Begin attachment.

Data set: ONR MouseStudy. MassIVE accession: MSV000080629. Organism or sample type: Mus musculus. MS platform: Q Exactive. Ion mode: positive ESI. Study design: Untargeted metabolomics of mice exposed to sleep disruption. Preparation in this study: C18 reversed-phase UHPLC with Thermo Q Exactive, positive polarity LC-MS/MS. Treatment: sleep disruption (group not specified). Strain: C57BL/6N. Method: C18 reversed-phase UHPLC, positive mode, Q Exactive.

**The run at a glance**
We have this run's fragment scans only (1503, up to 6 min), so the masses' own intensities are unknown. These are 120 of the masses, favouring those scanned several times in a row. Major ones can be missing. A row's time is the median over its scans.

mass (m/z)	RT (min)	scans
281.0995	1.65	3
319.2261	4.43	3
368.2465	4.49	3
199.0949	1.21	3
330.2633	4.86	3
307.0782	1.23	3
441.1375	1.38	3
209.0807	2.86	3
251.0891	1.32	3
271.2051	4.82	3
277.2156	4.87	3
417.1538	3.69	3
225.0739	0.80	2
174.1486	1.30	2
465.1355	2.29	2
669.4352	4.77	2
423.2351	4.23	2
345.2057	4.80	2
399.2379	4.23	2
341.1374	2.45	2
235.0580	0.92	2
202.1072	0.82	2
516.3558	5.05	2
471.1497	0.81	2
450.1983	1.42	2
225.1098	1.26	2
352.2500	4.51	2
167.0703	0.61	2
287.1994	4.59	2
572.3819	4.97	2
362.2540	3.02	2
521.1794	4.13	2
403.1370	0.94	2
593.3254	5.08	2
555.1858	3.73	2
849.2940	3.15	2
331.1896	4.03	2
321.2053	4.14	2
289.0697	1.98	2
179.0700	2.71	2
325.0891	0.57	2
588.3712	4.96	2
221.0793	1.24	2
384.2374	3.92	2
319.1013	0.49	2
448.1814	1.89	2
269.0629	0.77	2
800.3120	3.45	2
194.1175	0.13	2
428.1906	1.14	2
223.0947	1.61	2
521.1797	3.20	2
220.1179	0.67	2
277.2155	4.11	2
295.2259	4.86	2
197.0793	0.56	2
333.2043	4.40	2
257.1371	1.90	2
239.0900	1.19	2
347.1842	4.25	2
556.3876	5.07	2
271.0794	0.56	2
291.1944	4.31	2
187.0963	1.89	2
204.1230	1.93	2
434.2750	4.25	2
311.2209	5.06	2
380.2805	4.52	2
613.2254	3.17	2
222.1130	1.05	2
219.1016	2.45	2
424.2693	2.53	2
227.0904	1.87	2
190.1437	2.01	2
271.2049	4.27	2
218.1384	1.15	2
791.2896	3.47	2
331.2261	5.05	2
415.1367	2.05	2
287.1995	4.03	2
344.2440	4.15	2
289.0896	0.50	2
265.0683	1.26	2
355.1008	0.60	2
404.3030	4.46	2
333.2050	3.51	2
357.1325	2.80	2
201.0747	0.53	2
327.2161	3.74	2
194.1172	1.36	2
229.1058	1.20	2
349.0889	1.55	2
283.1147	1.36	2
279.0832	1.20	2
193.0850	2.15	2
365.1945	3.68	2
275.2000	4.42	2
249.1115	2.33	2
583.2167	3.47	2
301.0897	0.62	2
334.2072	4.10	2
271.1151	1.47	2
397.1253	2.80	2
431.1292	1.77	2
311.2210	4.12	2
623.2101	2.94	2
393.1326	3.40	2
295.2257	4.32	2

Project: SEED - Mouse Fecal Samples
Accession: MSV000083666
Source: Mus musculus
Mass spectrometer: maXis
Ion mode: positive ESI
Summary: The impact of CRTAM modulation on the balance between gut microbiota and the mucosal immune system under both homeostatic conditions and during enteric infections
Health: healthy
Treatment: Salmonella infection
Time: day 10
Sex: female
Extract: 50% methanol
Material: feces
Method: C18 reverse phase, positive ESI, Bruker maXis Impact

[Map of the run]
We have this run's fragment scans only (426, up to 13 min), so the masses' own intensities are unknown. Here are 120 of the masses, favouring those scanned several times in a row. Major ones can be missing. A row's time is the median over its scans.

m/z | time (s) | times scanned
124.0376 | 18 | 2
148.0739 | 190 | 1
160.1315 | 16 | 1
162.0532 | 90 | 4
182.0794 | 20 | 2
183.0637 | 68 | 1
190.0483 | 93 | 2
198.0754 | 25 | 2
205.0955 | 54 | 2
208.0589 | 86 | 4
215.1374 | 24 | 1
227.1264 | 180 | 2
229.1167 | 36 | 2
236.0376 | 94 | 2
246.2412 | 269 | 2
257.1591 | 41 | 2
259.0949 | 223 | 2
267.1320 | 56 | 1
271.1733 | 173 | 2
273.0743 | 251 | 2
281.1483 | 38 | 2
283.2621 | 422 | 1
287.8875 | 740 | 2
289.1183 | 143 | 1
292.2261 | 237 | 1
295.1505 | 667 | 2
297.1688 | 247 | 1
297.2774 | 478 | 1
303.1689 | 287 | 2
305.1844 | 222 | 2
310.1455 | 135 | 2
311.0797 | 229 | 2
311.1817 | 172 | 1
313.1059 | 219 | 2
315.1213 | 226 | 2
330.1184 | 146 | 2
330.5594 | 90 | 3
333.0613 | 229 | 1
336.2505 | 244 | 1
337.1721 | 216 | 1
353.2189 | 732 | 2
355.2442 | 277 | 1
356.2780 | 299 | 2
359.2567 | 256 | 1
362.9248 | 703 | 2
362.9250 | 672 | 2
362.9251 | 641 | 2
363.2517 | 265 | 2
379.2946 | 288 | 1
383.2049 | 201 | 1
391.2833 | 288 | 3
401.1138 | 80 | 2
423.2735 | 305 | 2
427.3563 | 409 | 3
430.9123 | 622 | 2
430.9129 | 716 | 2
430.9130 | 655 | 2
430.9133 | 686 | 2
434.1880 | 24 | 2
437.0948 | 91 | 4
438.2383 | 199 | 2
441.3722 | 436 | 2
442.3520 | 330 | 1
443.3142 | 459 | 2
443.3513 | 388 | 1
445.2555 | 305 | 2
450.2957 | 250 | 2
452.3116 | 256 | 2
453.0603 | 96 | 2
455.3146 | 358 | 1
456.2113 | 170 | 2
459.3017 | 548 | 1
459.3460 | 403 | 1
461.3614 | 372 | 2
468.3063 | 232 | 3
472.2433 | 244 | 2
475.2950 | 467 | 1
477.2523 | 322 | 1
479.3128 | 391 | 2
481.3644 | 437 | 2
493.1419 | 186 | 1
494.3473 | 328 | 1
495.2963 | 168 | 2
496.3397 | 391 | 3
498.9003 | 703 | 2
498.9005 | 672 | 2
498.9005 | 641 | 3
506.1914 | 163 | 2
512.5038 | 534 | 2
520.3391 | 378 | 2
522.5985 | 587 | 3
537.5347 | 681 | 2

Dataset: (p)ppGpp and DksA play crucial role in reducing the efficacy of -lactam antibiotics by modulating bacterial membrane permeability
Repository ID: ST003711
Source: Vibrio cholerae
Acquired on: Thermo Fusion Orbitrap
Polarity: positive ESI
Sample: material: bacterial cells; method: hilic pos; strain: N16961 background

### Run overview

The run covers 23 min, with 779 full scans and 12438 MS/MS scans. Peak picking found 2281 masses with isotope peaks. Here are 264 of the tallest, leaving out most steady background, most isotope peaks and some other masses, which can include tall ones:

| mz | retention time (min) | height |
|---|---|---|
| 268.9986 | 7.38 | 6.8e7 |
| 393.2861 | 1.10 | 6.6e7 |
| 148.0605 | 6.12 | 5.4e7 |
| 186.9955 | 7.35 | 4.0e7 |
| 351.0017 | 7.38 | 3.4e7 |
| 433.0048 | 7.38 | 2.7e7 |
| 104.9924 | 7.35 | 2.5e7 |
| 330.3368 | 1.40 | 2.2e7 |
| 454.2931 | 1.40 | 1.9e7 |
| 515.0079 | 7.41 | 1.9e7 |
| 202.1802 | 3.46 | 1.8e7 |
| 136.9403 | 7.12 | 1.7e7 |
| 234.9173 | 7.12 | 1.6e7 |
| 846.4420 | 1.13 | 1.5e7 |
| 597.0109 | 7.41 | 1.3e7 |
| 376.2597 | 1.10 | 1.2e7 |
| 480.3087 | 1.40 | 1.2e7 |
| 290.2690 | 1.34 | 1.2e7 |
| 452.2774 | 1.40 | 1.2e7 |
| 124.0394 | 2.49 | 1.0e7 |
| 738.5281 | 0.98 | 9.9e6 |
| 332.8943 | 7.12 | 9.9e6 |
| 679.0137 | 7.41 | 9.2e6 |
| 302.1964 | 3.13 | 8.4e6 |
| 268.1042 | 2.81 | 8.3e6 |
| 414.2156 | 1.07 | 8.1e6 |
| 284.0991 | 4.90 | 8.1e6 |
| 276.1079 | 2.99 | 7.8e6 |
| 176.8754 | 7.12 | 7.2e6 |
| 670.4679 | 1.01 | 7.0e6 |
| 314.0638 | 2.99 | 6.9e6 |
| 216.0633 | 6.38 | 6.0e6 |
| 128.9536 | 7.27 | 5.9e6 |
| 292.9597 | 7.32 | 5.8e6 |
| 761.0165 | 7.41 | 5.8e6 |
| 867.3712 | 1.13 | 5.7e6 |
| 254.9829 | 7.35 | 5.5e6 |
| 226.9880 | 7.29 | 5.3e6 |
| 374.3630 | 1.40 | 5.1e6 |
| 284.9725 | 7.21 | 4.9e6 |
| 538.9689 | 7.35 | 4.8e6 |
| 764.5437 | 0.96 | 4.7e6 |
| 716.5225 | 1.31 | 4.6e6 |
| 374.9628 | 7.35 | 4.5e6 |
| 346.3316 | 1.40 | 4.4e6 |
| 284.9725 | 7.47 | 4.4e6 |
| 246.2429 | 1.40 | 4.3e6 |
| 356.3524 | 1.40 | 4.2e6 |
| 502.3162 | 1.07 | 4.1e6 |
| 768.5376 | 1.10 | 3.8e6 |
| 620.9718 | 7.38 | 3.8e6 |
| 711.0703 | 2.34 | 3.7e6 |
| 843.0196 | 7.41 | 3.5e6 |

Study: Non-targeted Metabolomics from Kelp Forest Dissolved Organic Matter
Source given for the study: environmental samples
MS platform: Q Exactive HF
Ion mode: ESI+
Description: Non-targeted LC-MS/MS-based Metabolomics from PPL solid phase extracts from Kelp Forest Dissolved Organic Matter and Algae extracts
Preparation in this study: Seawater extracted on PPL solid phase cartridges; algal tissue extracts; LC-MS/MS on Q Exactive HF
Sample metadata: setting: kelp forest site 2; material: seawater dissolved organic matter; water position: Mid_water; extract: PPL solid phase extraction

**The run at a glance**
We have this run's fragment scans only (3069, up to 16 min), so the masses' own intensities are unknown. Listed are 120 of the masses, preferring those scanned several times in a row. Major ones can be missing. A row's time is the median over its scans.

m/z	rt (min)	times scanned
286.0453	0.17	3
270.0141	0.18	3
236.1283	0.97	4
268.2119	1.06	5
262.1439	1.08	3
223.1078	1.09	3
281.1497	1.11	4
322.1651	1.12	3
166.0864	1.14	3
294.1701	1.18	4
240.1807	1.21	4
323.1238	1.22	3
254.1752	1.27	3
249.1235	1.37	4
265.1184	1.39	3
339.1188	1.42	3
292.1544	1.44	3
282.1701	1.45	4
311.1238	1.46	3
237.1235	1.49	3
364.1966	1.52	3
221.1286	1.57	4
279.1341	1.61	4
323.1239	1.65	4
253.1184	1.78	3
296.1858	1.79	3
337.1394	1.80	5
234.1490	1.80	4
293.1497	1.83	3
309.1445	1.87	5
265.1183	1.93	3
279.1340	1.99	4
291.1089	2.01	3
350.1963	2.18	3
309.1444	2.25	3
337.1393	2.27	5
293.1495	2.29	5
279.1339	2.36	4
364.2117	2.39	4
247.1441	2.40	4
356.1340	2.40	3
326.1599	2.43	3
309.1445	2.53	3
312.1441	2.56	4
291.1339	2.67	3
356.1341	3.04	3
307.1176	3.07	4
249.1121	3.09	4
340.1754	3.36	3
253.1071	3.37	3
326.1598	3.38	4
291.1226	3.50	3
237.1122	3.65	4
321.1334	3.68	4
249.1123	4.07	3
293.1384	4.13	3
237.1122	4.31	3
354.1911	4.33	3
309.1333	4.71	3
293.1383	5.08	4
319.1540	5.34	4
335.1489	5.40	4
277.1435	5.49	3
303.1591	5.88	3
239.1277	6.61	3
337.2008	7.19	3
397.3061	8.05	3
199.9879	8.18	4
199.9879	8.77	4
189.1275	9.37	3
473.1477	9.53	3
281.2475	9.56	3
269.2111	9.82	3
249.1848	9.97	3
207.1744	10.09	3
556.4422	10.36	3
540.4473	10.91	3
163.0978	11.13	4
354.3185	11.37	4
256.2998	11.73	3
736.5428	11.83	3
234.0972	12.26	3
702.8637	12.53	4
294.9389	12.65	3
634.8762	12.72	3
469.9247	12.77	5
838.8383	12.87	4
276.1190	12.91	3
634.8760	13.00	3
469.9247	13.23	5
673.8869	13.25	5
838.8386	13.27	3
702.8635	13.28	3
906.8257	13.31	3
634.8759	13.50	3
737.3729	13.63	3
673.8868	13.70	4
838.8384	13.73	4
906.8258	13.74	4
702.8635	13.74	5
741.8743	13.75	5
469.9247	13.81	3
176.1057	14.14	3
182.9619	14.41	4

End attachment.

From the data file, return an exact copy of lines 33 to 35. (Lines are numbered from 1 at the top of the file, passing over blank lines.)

287.1994	4.59	2
572.3819	4.97	2
362.2540	3.02	2